Air Traffic Control:

Advanced Automation System Still Vulnerable to Cost and Schedule Problems

RCED-92-264: Published: Sep 18, 1992. Publicly Released: Oct 23, 1992.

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Pursuant to a congressional request, GAO reviewed the Federal Aviation Administration's (FAA) Advanced Automation System (AAS), focusing on: (1) cost and schedule changes; (2) effects of delays; and (3) factors that could further increase costs and delays.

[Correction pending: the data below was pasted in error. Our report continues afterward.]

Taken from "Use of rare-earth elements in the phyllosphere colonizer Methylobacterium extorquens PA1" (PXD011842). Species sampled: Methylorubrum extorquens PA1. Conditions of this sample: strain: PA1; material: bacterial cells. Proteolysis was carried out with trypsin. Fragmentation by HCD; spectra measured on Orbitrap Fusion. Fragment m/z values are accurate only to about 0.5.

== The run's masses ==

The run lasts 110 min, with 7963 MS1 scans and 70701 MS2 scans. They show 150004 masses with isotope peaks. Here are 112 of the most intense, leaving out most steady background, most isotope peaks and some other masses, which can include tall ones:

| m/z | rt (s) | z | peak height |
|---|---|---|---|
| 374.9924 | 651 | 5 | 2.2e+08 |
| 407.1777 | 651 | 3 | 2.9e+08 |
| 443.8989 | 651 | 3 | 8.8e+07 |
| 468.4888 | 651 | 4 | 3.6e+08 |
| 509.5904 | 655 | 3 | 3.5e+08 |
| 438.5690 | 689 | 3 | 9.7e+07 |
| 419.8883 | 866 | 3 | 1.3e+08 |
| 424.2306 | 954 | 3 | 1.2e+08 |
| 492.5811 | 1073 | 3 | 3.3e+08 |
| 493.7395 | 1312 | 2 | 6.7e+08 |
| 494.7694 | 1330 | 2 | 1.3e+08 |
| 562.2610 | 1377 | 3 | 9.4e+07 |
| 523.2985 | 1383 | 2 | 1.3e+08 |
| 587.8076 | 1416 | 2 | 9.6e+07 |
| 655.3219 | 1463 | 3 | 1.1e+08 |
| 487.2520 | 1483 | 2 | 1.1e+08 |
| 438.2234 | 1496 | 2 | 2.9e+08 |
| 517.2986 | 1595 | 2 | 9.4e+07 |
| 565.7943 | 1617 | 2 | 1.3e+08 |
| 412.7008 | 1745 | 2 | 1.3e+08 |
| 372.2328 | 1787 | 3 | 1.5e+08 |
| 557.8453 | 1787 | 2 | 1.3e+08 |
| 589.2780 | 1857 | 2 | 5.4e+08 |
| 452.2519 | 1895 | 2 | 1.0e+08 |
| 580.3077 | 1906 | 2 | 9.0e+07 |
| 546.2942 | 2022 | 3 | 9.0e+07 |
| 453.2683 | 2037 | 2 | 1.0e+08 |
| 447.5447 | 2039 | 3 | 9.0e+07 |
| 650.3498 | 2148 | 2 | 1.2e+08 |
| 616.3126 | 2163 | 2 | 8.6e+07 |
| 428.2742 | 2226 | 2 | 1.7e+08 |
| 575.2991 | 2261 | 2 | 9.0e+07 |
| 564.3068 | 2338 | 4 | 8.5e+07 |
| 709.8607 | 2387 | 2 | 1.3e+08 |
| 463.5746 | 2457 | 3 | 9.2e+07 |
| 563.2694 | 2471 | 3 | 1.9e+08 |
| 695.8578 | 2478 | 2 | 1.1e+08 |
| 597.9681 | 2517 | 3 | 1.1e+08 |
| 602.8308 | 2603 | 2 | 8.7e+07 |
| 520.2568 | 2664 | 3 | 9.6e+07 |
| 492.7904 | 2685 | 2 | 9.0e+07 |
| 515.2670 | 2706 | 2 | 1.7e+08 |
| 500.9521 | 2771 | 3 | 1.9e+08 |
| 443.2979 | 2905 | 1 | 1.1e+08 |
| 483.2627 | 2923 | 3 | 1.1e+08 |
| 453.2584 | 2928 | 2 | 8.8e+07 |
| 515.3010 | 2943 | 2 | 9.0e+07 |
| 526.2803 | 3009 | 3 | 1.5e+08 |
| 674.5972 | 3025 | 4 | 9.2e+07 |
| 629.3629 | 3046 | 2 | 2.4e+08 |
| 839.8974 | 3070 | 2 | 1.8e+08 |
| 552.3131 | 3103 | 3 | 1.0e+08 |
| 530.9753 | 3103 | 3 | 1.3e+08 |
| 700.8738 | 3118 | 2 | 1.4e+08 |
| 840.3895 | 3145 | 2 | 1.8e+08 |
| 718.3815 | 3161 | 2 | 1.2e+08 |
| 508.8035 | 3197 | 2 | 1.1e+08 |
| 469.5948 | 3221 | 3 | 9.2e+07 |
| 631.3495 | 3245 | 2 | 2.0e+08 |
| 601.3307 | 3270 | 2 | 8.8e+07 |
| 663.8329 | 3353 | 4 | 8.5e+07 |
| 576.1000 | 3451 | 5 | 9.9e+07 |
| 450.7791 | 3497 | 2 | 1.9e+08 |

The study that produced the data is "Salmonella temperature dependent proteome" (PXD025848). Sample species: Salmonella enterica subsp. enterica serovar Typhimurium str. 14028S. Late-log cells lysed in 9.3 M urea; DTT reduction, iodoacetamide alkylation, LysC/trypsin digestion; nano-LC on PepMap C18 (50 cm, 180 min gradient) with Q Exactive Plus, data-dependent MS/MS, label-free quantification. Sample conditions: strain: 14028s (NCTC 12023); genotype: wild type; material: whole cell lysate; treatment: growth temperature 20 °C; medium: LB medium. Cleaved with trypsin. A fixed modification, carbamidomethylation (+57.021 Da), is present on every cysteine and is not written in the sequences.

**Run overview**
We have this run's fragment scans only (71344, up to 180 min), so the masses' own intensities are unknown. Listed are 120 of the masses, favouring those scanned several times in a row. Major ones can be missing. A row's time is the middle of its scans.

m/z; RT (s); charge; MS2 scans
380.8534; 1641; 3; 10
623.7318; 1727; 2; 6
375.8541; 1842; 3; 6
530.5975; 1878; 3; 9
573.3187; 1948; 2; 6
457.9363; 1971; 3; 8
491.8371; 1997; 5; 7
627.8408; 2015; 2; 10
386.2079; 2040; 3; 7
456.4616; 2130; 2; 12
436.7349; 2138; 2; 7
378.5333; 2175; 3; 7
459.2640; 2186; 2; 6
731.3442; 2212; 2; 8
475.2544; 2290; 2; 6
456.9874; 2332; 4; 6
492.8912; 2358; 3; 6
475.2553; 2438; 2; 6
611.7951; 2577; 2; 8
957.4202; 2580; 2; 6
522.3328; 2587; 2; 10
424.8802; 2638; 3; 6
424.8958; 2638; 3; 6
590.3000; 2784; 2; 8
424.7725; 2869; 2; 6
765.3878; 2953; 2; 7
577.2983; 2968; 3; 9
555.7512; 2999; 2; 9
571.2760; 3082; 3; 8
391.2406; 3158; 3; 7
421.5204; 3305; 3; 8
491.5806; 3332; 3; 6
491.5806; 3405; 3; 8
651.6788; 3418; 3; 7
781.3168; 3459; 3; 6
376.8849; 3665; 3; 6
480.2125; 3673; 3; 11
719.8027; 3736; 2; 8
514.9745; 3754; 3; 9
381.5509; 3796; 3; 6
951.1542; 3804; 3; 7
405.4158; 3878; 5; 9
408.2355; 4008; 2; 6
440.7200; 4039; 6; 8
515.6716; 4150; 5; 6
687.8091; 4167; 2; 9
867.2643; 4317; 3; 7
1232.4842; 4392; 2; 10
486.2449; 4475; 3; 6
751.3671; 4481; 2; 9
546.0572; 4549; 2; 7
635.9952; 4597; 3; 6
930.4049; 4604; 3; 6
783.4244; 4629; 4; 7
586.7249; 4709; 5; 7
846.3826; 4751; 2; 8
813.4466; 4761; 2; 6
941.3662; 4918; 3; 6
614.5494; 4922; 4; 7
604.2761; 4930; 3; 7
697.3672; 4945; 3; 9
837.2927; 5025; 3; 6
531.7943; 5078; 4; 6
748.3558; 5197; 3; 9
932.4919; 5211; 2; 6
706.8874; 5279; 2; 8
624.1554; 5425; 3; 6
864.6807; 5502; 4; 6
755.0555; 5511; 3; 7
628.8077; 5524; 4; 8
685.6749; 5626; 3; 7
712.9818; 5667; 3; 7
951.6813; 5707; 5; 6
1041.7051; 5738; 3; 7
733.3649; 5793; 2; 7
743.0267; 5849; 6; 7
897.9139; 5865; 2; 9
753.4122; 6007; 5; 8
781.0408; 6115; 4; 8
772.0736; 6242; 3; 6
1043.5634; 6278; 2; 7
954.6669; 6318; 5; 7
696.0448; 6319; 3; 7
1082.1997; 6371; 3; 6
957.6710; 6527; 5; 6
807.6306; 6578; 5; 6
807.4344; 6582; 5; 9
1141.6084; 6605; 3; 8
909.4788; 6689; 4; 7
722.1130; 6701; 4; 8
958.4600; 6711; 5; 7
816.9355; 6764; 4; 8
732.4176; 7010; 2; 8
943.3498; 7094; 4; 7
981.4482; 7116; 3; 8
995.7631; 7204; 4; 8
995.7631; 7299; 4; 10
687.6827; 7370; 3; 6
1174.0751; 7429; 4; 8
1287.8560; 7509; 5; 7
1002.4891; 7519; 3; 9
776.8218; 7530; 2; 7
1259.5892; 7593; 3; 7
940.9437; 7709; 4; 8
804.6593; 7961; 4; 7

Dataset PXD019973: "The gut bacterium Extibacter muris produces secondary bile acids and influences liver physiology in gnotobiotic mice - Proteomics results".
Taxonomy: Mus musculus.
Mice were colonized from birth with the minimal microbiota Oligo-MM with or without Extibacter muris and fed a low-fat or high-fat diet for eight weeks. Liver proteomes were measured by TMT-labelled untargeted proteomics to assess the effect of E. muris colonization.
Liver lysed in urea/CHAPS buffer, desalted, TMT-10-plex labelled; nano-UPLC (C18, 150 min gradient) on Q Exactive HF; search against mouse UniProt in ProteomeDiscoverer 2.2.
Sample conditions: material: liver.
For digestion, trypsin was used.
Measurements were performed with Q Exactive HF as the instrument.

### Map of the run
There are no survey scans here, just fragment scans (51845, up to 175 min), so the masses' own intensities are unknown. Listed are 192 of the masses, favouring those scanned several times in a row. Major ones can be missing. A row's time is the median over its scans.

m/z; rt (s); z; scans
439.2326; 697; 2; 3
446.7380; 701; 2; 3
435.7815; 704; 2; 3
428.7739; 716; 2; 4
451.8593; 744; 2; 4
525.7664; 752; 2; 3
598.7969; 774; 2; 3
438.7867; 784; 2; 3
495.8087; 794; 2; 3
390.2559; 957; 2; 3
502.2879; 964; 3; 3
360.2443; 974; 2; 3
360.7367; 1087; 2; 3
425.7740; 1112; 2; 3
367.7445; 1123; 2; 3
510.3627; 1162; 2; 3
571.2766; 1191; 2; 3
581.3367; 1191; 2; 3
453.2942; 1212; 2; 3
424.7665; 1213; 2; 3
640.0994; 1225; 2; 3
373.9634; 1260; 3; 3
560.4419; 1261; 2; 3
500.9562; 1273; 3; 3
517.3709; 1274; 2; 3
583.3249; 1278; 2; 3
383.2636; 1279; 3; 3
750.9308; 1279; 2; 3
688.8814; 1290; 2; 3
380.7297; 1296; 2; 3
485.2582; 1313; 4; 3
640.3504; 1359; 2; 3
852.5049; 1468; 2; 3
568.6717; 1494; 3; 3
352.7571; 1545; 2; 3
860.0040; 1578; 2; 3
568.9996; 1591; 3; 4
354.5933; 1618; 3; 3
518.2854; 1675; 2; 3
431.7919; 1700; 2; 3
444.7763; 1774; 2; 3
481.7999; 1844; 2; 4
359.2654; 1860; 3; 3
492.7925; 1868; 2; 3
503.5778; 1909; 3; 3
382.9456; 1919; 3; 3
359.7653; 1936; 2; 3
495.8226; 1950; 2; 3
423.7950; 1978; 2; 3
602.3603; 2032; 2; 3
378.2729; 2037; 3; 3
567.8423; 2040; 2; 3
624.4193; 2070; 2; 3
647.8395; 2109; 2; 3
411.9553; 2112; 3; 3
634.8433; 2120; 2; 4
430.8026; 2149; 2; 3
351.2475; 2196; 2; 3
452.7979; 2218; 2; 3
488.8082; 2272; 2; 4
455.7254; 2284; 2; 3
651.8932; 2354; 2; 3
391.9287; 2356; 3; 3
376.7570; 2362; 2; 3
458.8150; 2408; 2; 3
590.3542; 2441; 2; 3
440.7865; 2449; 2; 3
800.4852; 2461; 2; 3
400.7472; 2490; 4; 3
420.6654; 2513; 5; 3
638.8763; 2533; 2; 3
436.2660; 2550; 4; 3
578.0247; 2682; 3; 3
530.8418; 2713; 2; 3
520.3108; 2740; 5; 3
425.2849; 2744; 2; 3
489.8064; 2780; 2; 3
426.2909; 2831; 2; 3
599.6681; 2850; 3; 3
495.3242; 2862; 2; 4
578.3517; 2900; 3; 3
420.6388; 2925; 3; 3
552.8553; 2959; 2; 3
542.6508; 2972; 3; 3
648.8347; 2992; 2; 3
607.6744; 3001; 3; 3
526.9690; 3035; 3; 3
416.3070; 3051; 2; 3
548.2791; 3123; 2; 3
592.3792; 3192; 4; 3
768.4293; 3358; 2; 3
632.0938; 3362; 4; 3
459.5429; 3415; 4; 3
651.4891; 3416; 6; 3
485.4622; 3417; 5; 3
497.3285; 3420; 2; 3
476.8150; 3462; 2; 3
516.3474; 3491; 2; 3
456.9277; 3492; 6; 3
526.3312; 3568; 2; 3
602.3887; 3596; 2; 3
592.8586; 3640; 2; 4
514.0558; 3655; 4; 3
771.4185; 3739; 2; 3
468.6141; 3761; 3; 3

GAO found that: (1) the estimated cost of the system has doubled since its inception in 1983; (2) cost increases since the contract's signing are due primarily to changing system requirements; (3) implementation and completion of the system have been delayed 5 and 6 years respectively; (4) delays have been caused by changes in system requirements and software development problems; (5) because of the delays, FAA must continue to rely on aging hardware and software that could malfunction and reduce the margin of safety, and FAA has also implemented costly interim projects to sustain the old air traffic control (ATC) system; (6) ultimate users of the ATC system are losing projected benefits in lower fuel costs and time savings; (7) unrealistic scheduling of system production has caused compressed testing activities and delayed software development until after production decisions have been made; (8) FAA is planning to test one component's work stations prior to its production decision in response to previous GAO recommendations, and has developed an AAS demonstration facility; (9) FAA has not yet decided on the number of facilities that will receive AAS, or delivered a facility consolidation plan to Congress, which is needed for funding estimates and a component's design; (10) user interface requirements have not been resolved and will affect the program's progress; (11) storage space for AAS equipment at facilities has not been established; and (12) packaging AAS as just one project limits oversight by the appropriate officials.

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